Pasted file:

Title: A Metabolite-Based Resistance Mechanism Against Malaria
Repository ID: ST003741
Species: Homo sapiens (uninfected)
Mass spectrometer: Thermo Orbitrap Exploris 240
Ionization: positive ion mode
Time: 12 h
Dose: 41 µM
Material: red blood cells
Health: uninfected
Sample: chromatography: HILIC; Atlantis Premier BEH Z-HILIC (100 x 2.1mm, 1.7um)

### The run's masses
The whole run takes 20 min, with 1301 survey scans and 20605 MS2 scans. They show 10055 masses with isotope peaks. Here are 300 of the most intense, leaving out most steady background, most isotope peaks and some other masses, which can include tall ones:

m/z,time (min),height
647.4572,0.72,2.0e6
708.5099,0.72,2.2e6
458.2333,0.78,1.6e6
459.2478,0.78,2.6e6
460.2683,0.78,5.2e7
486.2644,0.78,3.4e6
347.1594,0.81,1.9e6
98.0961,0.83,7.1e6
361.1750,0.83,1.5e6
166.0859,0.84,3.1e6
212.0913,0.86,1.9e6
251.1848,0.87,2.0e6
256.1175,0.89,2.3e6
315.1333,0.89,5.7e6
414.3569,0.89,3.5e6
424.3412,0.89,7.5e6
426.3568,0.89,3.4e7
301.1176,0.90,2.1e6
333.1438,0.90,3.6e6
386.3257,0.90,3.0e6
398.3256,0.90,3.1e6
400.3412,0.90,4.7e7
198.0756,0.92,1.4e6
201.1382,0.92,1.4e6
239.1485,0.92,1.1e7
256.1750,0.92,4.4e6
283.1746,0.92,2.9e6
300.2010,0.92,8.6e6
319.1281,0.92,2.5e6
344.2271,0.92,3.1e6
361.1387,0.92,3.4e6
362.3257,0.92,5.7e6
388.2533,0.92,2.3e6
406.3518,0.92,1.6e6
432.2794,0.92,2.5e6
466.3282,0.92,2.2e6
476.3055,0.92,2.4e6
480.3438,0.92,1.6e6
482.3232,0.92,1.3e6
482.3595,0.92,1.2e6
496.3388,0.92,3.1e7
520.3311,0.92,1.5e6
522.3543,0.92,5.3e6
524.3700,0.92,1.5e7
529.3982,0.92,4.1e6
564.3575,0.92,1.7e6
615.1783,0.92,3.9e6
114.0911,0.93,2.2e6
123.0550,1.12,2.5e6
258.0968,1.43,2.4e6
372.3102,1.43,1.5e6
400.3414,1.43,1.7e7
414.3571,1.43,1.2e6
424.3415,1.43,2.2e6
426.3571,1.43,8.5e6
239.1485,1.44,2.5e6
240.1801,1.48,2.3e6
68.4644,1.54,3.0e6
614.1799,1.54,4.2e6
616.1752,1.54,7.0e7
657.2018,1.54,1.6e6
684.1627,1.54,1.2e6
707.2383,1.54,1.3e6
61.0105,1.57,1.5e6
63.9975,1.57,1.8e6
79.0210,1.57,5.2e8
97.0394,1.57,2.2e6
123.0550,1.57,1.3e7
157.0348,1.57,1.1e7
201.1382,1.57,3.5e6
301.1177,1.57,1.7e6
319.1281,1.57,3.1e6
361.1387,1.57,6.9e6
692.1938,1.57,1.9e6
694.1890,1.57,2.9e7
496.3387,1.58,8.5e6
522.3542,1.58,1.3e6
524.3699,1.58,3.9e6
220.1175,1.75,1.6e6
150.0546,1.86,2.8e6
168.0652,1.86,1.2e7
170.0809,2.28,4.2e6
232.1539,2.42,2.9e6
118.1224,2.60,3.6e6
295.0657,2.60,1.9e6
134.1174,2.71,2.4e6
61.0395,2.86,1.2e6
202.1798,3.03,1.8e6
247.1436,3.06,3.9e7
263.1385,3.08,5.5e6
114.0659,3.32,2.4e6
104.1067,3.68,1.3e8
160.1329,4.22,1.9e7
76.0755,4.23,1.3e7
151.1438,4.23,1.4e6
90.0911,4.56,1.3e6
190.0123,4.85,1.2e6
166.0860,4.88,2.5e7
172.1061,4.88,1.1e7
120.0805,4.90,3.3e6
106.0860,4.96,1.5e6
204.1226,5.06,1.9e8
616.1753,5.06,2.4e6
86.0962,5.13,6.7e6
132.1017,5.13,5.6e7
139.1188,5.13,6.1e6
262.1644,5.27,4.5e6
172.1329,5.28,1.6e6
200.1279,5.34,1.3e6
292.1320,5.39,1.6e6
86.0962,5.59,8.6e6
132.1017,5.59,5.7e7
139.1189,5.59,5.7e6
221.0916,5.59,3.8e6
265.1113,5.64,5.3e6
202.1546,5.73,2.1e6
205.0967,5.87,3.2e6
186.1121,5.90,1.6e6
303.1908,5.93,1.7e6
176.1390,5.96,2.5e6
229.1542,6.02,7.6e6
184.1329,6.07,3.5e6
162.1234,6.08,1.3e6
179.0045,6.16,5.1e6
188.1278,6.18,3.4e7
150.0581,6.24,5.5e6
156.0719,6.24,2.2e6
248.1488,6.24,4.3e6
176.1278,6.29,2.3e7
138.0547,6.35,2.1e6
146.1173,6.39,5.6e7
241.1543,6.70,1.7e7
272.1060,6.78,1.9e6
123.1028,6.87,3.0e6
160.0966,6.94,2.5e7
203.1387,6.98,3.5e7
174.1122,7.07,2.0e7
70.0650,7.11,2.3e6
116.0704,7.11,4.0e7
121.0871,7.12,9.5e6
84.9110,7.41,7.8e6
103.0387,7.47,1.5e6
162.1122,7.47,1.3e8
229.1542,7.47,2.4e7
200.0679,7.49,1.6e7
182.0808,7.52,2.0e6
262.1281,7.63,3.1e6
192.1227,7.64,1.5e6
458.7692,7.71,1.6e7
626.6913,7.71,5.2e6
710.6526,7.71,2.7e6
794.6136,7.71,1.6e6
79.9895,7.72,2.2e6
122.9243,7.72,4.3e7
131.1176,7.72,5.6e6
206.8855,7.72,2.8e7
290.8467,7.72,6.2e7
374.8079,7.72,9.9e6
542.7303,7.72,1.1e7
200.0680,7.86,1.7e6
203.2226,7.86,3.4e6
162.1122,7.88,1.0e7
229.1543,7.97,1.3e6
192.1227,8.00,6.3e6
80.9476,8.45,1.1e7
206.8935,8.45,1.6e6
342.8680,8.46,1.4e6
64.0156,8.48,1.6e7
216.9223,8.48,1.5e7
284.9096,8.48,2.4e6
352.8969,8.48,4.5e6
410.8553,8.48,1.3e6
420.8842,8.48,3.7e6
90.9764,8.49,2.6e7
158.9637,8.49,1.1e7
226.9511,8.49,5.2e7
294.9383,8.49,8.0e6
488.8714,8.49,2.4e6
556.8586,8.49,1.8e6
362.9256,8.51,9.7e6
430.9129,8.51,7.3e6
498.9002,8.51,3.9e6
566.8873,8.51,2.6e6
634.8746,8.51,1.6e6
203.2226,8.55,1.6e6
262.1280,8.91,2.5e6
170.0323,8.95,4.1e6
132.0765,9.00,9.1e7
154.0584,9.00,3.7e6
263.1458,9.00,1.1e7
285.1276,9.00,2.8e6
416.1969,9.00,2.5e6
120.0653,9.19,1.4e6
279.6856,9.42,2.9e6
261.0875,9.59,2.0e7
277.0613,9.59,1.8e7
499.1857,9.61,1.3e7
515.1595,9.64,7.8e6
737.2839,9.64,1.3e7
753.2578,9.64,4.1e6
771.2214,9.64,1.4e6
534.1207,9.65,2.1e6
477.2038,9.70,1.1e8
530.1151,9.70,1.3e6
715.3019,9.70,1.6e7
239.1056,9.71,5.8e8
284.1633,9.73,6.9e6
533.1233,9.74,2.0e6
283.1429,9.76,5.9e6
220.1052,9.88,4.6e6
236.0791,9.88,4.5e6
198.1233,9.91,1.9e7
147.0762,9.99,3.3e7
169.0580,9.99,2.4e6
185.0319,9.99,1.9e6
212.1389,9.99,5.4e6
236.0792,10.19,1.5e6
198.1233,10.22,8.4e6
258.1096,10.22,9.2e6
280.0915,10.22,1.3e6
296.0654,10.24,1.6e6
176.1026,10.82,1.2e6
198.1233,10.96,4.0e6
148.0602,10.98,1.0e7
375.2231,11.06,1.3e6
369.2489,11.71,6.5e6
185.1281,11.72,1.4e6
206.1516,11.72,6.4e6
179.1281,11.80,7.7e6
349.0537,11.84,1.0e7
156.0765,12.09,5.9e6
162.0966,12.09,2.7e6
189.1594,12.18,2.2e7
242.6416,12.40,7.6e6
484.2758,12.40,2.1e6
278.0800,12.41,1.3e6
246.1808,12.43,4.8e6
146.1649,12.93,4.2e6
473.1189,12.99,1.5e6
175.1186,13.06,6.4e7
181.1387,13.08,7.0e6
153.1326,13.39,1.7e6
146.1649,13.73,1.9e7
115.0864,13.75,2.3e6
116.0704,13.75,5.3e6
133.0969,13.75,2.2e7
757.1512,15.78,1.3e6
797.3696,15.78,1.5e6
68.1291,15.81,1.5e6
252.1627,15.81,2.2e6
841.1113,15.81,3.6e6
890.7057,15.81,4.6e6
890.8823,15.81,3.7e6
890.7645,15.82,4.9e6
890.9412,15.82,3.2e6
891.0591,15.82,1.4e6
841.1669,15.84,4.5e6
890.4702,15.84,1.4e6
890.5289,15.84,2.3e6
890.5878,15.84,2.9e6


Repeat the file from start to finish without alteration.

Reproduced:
Title: A Metabolite-Based Resistance Mechanism Against Malaria
Repository ID: ST003741
Species: Homo sapiens (uninfected)
Mass spectrometer: Thermo Orbitrap Exploris 240
Ionization: positive ion mode
Time: 12 h
Dose: 41 µM
Material: red blood cells
Health: uninfected
Sample: chromatography: HILIC; Atlantis Premier BEH Z-HILIC (100 x 2.1mm, 1.7um)

### The run's masses
The whole run takes 20 min, with 1301 survey scans and 20605 MS2 scans. They show 10055 masses with isotope peaks. Here are 300 of the most intense, leaving out most steady background, most isotope peaks and some other masses, which can include tall ones:

m/z,time (min),height
647.4572,0.72,2.0e6
708.5099,0.72,2.2e6
458.2333,0.78,1.6e6
459.2478,0.78,2.6e6
460.2683,0.78,5.2e7
486.2644,0.78,3.4e6
347.1594,0.81,1.9e6
98.0961,0.83,7.1e6
361.1750,0.83,1.5e6
166.0859,0.84,3.1e6
212.0913,0.86,1.9e6
251.1848,0.87,2.0e6
256.1175,0.89,2.3e6
315.1333,0.89,5.7e6
414.3569,0.89,3.5e6
424.3412,0.89,7.5e6
426.3568,0.89,3.4e7
301.1176,0.90,2.1e6
333.1438,0.90,3.6e6
386.3257,0.90,3.0e6
398.3256,0.90,3.1e6
400.3412,0.90,4.7e7
198.0756,0.92,1.4e6
201.1382,0.92,1.4e6
239.1485,0.92,1.1e7
256.1750,0.92,4.4e6
283.1746,0.92,2.9e6
300.2010,0.92,8.6e6
319.1281,0.92,2.5e6
344.2271,0.92,3.1e6
361.1387,0.92,3.4e6
362.3257,0.92,5.7e6
388.2533,0.92,2.3e6
406.3518,0.92,1.6e6
432.2794,0.92,2.5e6
466.3282,0.92,2.2e6
476.3055,0.92,2.4e6
480.3438,0.92,1.6e6
482.3232,0.92,1.3e6
482.3595,0.92,1.2e6
496.3388,0.92,3.1e7
520.3311,0.92,1.5e6
522.3543,0.92,5.3e6
524.3700,0.92,1.5e7
529.3982,0.92,4.1e6
564.3575,0.92,1.7e6
615.1783,0.92,3.9e6
114.0911,0.93,2.2e6
123.0550,1.12,2.5e6
258.0968,1.43,2.4e6
372.3102,1.43,1.5e6
400.3414,1.43,1.7e7
414.3571,1.43,1.2e6
424.3415,1.43,2.2e6
426.3571,1.43,8.5e6
239.1485,1.44,2.5e6
240.1801,1.48,2.3e6
68.4644,1.54,3.0e6
614.1799,1.54,4.2e6
616.1752,1.54,7.0e7
657.2018,1.54,1.6e6
684.1627,1.54,1.2e6
707.2383,1.54,1.3e6
61.0105,1.57,1.5e6
63.9975,1.57,1.8e6
79.0210,1.57,5.2e8
97.0394,1.57,2.2e6
123.0550,1.57,1.3e7
157.0348,1.57,1.1e7
201.1382,1.57,3.5e6
301.1177,1.57,1.7e6
319.1281,1.57,3.1e6
361.1387,1.57,6.9e6
692.1938,1.57,1.9e6
694.1890,1.57,2.9e7
496.3387,1.58,8.5e6
522.3542,1.58,1.3e6
524.3699,1.58,3.9e6
220.1175,1.75,1.6e6
150.0546,1.86,2.8e6
168.0652,1.86,1.2e7
170.0809,2.28,4.2e6
232.1539,2.42,2.9e6
118.1224,2.60,3.6e6
295.0657,2.60,1.9e6
134.1174,2.71,2.4e6
61.0395,2.86,1.2e6
202.1798,3.03,1.8e6
247.1436,3.06,3.9e7
263.1385,3.08,5.5e6
114.0659,3.32,2.4e6
104.1067,3.68,1.3e8
160.1329,4.22,1.9e7
76.0755,4.23,1.3e7
151.1438,4.23,1.4e6
90.0911,4.56,1.3e6
190.0123,4.85,1.2e6
166.0860,4.88,2.5e7
172.1061,4.88,1.1e7
120.0805,4.90,3.3e6
106.0860,4.96,1.5e6
204.1226,5.06,1.9e8
616.1753,5.06,2.4e6
86.0962,5.13,6.7e6
132.1017,5.13,5.6e7
139.1188,5.13,6.1e6
262.1644,5.27,4.5e6
172.1329,5.28,1.6e6
200.1279,5.34,1.3e6
292.1320,5.39,1.6e6
86.0962,5.59,8.6e6
132.1017,5.59,5.7e7
139.1189,5.59,5.7e6
221.0916,5.59,3.8e6
265.1113,5.64,5.3e6
202.1546,5.73,2.1e6
205.0967,5.87,3.2e6
186.1121,5.90,1.6e6
303.1908,5.93,1.7e6
176.1390,5.96,2.5e6
229.1542,6.02,7.6e6
184.1329,6.07,3.5e6
162.1234,6.08,1.3e6
179.0045,6.16,5.1e6
188.1278,6.18,3.4e7
150.0581,6.24,5.5e6
156.0719,6.24,2.2e6
248.1488,6.24,4.3e6
176.1278,6.29,2.3e7
138.0547,6.35,2.1e6
146.1173,6.39,5.6e7
241.1543,6.70,1.7e7
272.1060,6.78,1.9e6
123.1028,6.87,3.0e6
160.0966,6.94,2.5e7
203.1387,6.98,3.5e7
174.1122,7.07,2.0e7
70.0650,7.11,2.3e6
116.0704,7.11,4.0e7
121.0871,7.12,9.5e6
84.9110,7.41,7.8e6
103.0387,7.47,1.5e6
162.1122,7.47,1.3e8
229.1542,7.47,2.4e7
200.0679,7.49,1.6e7
182.0808,7.52,2.0e6
262.1281,7.63,3.1e6
192.1227,7.64,1.5e6
458.7692,7.71,1.6e7
626.6913,7.71,5.2e6
710.6526,7.71,2.7e6
794.6136,7.71,1.6e6
79.9895,7.72,2.2e6
122.9243,7.72,4.3e7
131.1176,7.72,5.6e6
206.8855,7.72,2.8e7
290.8467,7.72,6.2e7
374.8079,7.72,9.9e6
542.7303,7.72,1.1e7
200.0680,7.86,1.7e6
203.2226,7.86,3.4e6
162.1122,7.88,1.0e7
229.1543,7.97,1.3e6
192.1227,8.00,6.3e6
80.9476,8.45,1.1e7
206.8935,8.45,1.6e6
342.8680,8.46,1.4e6
64.0156,8.48,1.6e7
216.9223,8.48,1.5e7
284.9096,8.48,2.4e6
352.8969,8.48,4.5e6
410.8553,8.48,1.3e6
420.8842,8.48,3.7e6
90.9764,8.49,2.6e7
158.9637,8.49,1.1e7
226.9511,8.49,5.2e7
294.9383,8.49,8.0e6
488.8714,8.49,2.4e6
556.8586,8.49,1.8e6
362.9256,8.51,9.7e6
430.9129,8.51,7.3e6
498.9002,8.51,3.9e6
566.8873,8.51,2.6e6
634.8746,8.51,1.6e6
203.2226,8.55,1.6e6
262.1280,8.91,2.5e6
170.0323,8.95,4.1e6
132.0765,9.00,9.1e7
154.0584,9.00,3.7e6
263.1458,9.00,1.1e7
285.1276,9.00,2.8e6
416.1969,9.00,2.5e6
120.0653,9.19,1.4e6
279.6856,9.42,2.9e6
261.0875,9.59,2.0e7
277.0613,9.59,1.8e7
499.1857,9.61,1.3e7
515.1595,9.64,7.8e6
737.2839,9.64,1.3e7
753.2578,9.64,4.1e6
771.2214,9.64,1.4e6
534.1207,9.65,2.1e6
477.2038,9.70,1.1e8
530.1151,9.70,1.3e6
715.3019,9.70,1.6e7
239.1056,9.71,5.8e8
284.1633,9.73,6.9e6
533.1233,9.74,2.0e6
283.1429,9.76,5.9e6
220.1052,9.88,4.6e6
236.0791,9.88,4.5e6
198.1233,9.91,1.9e7
147.0762,9.99,3.3e7
169.0580,9.99,2.4e6
185.0319,9.99,1.9e6
212.1389,9.99,5.4e6
236.0792,10.19,1.5e6
198.1233,10.22,8.4e6
258.1096,10.22,9.2e6
280.0915,10.22,1.3e6
296.0654,10.24,1.6e6
176.1026,10.82,1.2e6
198.1233,10.96,4.0e6
148.0602,10.98,1.0e7
375.2231,11.06,1.3e6
369.2489,11.71,6.5e6
185.1281,11.72,1.4e6
206.1516,11.72,6.4e6
179.1281,11.80,7.7e6
349.0537,11.84,1.0e7
156.0765,12.09,5.9e6
162.0966,12.09,2.7e6
189.1594,12.18,2.2e7
242.6416,12.40,7.6e6
484.2758,12.40,2.1e6
278.0800,12.41,1.3e6
246.1808,12.43,4.8e6
146.1649,12.93,4.2e6
473.1189,12.99,1.5e6
175.1186,13.06,6.4e7
181.1387,13.08,7.0e6
153.1326,13.39,1.7e6
146.1649,13.73,1.9e7
115.0864,13.75,2.3e6
116.0704,13.75,5.3e6
133.0969,13.75,2.2e7
757.1512,15.78,1.3e6
797.3696,15.78,1.5e6
68.1291,15.81,1.5e6
252.1627,15.81,2.2e6
841.1113,15.81,3.6e6
890.7057,15.81,4.6e6
890.8823,15.81,3.7e6
890.7645,15.82,4.9e6
890.9412,15.82,3.2e6
891.0591,15.82,1.4e6
841.1669,15.84,4.5e6
890.4702,15.84,1.4e6
890.5289,15.84,2.3e6
890.5878,15.84,2.9e6